When assigning a user access rights to files or folders, you can provide more detail than just the standard permissions available, e.g. Full Control, Read, Write etc. You can also assign special access permission that allows for advanced security restriction to files and folders.
This may be required especially if the user is not trusted. If that is the case, the following procedure can be applied:
- Right-Click on the file/folder to be shared
- Click on the Security Tab then select the Advanced button
- Click on the Add button in order to add a user
Apply the necessary permissions for that user. Select the drop down button in the "Apply onto" field to select where the permissions should be applied.
If you want to change the permissions for a user who is already granted access to the folder, right click on the folder and select Advanced as above. Then highlight the user in the dialog box, and click the View/Edit button. You have a list now that you can use to fine-tune the permissions for that user.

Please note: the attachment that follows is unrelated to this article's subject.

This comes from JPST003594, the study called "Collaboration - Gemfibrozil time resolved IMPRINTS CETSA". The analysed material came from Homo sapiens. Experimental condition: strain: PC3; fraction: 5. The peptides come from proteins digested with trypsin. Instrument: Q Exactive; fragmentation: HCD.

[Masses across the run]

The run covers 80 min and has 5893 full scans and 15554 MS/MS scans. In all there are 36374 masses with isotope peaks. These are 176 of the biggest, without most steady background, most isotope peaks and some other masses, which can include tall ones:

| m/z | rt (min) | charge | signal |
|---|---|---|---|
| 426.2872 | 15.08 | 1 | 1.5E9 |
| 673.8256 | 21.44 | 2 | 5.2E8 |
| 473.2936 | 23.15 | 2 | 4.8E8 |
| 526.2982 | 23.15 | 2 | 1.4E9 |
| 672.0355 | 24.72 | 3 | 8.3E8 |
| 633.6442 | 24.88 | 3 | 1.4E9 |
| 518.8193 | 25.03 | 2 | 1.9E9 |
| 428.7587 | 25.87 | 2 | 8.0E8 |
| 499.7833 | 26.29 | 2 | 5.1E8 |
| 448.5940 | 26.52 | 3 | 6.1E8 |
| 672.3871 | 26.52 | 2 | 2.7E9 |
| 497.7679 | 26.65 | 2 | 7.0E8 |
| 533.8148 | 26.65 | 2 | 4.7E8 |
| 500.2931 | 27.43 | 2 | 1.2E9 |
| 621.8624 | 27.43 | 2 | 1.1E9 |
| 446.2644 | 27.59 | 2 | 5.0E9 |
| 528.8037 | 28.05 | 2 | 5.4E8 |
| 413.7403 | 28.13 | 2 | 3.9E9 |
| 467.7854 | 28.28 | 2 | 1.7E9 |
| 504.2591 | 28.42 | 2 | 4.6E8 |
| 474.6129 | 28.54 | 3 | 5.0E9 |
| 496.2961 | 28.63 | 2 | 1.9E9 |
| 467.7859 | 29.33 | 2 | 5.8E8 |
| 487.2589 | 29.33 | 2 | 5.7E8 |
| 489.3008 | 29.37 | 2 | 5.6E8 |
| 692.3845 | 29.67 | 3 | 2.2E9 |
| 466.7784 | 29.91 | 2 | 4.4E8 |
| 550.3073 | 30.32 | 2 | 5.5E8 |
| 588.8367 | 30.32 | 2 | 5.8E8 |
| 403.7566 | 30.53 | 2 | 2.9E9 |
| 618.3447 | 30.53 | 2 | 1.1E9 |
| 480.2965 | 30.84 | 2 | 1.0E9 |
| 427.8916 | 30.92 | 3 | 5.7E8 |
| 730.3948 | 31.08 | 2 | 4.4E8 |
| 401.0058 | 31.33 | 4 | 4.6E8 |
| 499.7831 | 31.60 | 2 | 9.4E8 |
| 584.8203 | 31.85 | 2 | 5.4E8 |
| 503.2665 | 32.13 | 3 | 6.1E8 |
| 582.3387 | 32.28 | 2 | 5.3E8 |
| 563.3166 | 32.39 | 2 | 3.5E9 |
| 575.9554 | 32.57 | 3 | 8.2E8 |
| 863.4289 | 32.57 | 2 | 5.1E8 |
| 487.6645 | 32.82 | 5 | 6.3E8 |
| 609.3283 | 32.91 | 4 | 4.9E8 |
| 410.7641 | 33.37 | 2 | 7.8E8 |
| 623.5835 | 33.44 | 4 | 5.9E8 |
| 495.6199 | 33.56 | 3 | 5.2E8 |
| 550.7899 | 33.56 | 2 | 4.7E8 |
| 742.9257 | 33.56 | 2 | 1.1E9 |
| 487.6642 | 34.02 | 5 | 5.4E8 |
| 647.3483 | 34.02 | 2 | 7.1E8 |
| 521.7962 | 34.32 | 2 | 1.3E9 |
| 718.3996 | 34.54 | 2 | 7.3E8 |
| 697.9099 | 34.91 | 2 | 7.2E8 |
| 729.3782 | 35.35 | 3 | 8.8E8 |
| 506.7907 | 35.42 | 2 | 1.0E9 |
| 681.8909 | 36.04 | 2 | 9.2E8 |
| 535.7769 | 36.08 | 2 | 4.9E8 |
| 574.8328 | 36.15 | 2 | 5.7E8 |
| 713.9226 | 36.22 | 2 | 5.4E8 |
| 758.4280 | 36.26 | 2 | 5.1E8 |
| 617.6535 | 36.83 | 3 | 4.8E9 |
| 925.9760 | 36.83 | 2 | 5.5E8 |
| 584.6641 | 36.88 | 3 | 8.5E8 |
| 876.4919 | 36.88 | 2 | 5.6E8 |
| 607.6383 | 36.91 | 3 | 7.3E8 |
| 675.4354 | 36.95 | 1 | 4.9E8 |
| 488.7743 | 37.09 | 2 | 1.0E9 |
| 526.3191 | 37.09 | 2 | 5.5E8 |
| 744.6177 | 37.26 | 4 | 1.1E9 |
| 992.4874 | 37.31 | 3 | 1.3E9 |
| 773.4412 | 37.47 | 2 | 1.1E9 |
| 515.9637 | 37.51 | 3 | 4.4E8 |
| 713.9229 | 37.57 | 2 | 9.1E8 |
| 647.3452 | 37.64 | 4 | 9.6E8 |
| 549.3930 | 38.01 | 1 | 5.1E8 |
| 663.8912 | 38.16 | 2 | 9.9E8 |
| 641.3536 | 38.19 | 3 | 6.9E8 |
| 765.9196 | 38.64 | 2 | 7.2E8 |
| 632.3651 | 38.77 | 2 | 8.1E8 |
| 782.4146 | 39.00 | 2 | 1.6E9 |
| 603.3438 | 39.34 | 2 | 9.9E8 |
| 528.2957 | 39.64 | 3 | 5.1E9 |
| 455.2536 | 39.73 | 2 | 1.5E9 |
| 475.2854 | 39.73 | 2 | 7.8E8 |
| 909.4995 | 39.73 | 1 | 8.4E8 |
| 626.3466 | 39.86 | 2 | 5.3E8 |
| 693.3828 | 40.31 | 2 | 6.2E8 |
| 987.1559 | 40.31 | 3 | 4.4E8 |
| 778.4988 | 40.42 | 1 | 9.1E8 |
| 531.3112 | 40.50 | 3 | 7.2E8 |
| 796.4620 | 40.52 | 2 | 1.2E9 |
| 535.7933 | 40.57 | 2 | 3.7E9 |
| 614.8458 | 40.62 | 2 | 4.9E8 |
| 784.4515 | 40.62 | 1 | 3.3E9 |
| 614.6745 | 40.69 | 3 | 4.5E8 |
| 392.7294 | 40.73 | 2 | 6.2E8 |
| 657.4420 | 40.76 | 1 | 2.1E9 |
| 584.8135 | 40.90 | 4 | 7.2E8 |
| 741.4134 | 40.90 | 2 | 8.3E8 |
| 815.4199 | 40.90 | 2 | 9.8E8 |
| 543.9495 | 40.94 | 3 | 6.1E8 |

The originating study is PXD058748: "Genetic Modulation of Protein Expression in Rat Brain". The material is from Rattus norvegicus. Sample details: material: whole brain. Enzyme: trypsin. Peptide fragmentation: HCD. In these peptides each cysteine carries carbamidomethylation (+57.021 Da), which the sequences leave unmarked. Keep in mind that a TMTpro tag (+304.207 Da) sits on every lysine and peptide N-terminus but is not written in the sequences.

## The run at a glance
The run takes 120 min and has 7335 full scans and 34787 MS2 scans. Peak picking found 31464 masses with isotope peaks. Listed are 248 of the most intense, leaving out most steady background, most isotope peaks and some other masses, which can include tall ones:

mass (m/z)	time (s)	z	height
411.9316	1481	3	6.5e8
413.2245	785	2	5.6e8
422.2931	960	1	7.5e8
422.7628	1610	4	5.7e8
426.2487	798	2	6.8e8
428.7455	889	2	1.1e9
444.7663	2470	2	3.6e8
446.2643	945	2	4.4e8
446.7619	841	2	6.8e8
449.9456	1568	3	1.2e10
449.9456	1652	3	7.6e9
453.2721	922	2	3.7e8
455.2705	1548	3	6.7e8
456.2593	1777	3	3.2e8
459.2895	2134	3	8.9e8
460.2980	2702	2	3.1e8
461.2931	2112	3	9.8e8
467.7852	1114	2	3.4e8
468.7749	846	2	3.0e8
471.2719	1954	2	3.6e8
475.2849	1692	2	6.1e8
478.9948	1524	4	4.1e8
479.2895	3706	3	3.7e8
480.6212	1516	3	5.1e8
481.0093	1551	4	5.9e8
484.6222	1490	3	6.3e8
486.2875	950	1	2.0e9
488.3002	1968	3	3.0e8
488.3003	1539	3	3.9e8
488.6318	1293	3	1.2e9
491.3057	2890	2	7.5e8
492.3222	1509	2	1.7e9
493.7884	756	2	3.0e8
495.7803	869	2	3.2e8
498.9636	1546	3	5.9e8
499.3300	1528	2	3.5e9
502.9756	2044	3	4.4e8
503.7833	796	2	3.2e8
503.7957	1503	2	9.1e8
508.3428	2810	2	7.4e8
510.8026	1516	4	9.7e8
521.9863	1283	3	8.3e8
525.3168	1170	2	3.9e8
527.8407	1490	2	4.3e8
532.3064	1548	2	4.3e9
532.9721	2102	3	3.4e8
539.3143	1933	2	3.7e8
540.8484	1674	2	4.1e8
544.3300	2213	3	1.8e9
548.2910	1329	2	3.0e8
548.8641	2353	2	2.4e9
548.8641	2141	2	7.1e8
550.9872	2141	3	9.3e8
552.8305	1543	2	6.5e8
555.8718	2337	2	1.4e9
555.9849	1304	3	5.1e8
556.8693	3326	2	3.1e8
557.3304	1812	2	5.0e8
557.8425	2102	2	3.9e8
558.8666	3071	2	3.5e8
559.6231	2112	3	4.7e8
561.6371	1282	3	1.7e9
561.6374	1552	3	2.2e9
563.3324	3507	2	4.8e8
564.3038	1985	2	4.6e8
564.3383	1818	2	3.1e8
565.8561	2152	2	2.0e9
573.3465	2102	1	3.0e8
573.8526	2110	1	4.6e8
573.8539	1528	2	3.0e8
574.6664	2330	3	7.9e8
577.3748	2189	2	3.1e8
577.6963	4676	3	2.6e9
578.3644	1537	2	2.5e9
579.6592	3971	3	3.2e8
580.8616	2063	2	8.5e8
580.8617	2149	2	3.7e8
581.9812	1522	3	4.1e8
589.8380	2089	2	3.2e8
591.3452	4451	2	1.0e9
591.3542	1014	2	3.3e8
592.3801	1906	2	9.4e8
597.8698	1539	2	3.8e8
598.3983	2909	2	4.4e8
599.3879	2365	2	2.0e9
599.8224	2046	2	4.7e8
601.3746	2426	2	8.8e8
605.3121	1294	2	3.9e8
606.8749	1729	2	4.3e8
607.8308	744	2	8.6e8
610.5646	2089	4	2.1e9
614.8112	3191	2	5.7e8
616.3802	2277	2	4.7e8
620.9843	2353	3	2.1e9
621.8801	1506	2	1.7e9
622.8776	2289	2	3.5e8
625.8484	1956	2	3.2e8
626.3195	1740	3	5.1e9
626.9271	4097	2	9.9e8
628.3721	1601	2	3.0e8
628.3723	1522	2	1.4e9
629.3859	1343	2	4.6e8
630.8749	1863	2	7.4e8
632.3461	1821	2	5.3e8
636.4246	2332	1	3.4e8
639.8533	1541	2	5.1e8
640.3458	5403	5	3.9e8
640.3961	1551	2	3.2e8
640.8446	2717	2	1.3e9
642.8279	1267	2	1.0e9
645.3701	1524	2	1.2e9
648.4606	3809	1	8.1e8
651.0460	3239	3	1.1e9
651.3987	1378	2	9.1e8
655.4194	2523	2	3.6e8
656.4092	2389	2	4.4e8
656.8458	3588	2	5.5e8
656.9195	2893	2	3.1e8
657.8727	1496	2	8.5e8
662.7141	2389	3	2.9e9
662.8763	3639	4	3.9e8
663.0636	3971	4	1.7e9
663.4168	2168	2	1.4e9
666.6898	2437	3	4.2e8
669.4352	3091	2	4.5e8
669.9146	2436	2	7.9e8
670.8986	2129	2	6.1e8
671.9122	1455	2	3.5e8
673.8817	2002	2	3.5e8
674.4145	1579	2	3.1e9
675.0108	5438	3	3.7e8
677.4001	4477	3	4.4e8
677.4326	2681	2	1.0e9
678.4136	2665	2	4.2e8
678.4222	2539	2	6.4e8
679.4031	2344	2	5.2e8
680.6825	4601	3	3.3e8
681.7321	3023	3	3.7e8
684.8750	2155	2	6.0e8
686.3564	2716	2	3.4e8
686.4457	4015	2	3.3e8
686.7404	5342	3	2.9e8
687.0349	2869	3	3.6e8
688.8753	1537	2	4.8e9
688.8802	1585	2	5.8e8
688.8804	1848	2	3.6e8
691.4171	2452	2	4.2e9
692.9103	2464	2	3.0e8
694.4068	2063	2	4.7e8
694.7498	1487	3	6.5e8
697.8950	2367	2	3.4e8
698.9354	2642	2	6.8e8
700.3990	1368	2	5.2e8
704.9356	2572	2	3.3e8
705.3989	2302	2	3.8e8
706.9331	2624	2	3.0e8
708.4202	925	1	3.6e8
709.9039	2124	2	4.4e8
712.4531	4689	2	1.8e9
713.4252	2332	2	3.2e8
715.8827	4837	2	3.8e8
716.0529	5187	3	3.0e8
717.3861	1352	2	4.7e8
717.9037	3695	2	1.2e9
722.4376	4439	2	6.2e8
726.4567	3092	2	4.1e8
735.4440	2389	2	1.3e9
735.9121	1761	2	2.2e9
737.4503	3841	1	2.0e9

Finally, you can also select the Auditing TAB to audit user activity for the permissions set.
Adesh Rampat is a member of the Association Of Internet Professionals, the Institute For Network Professionals, and the International Webmasters Association. He has also lectured extensively on a variety of topics.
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Windows 2000 Administration in a Nutshell
Author : Mitch Tulloch
Publisher : O'Reilly & Associates
Published : Feb 2001
Anyone who installs Windows 2000, creates a user, or adds a printer is a 2000 system administrator. This book covers all the important day-to-day administrative tasks, and the tools for performing each task are included in a handy easy-to-look-up alphabetical reference. What's the same and what's different between the Windows 2000 and Windows NT platform? Has the GUI or the networking architecture changed, and if so, how? Windows 2000 Administration in a Nutshell addresses the problems associated with bridging the gap between the Windows NT and Windows 2000 platforms.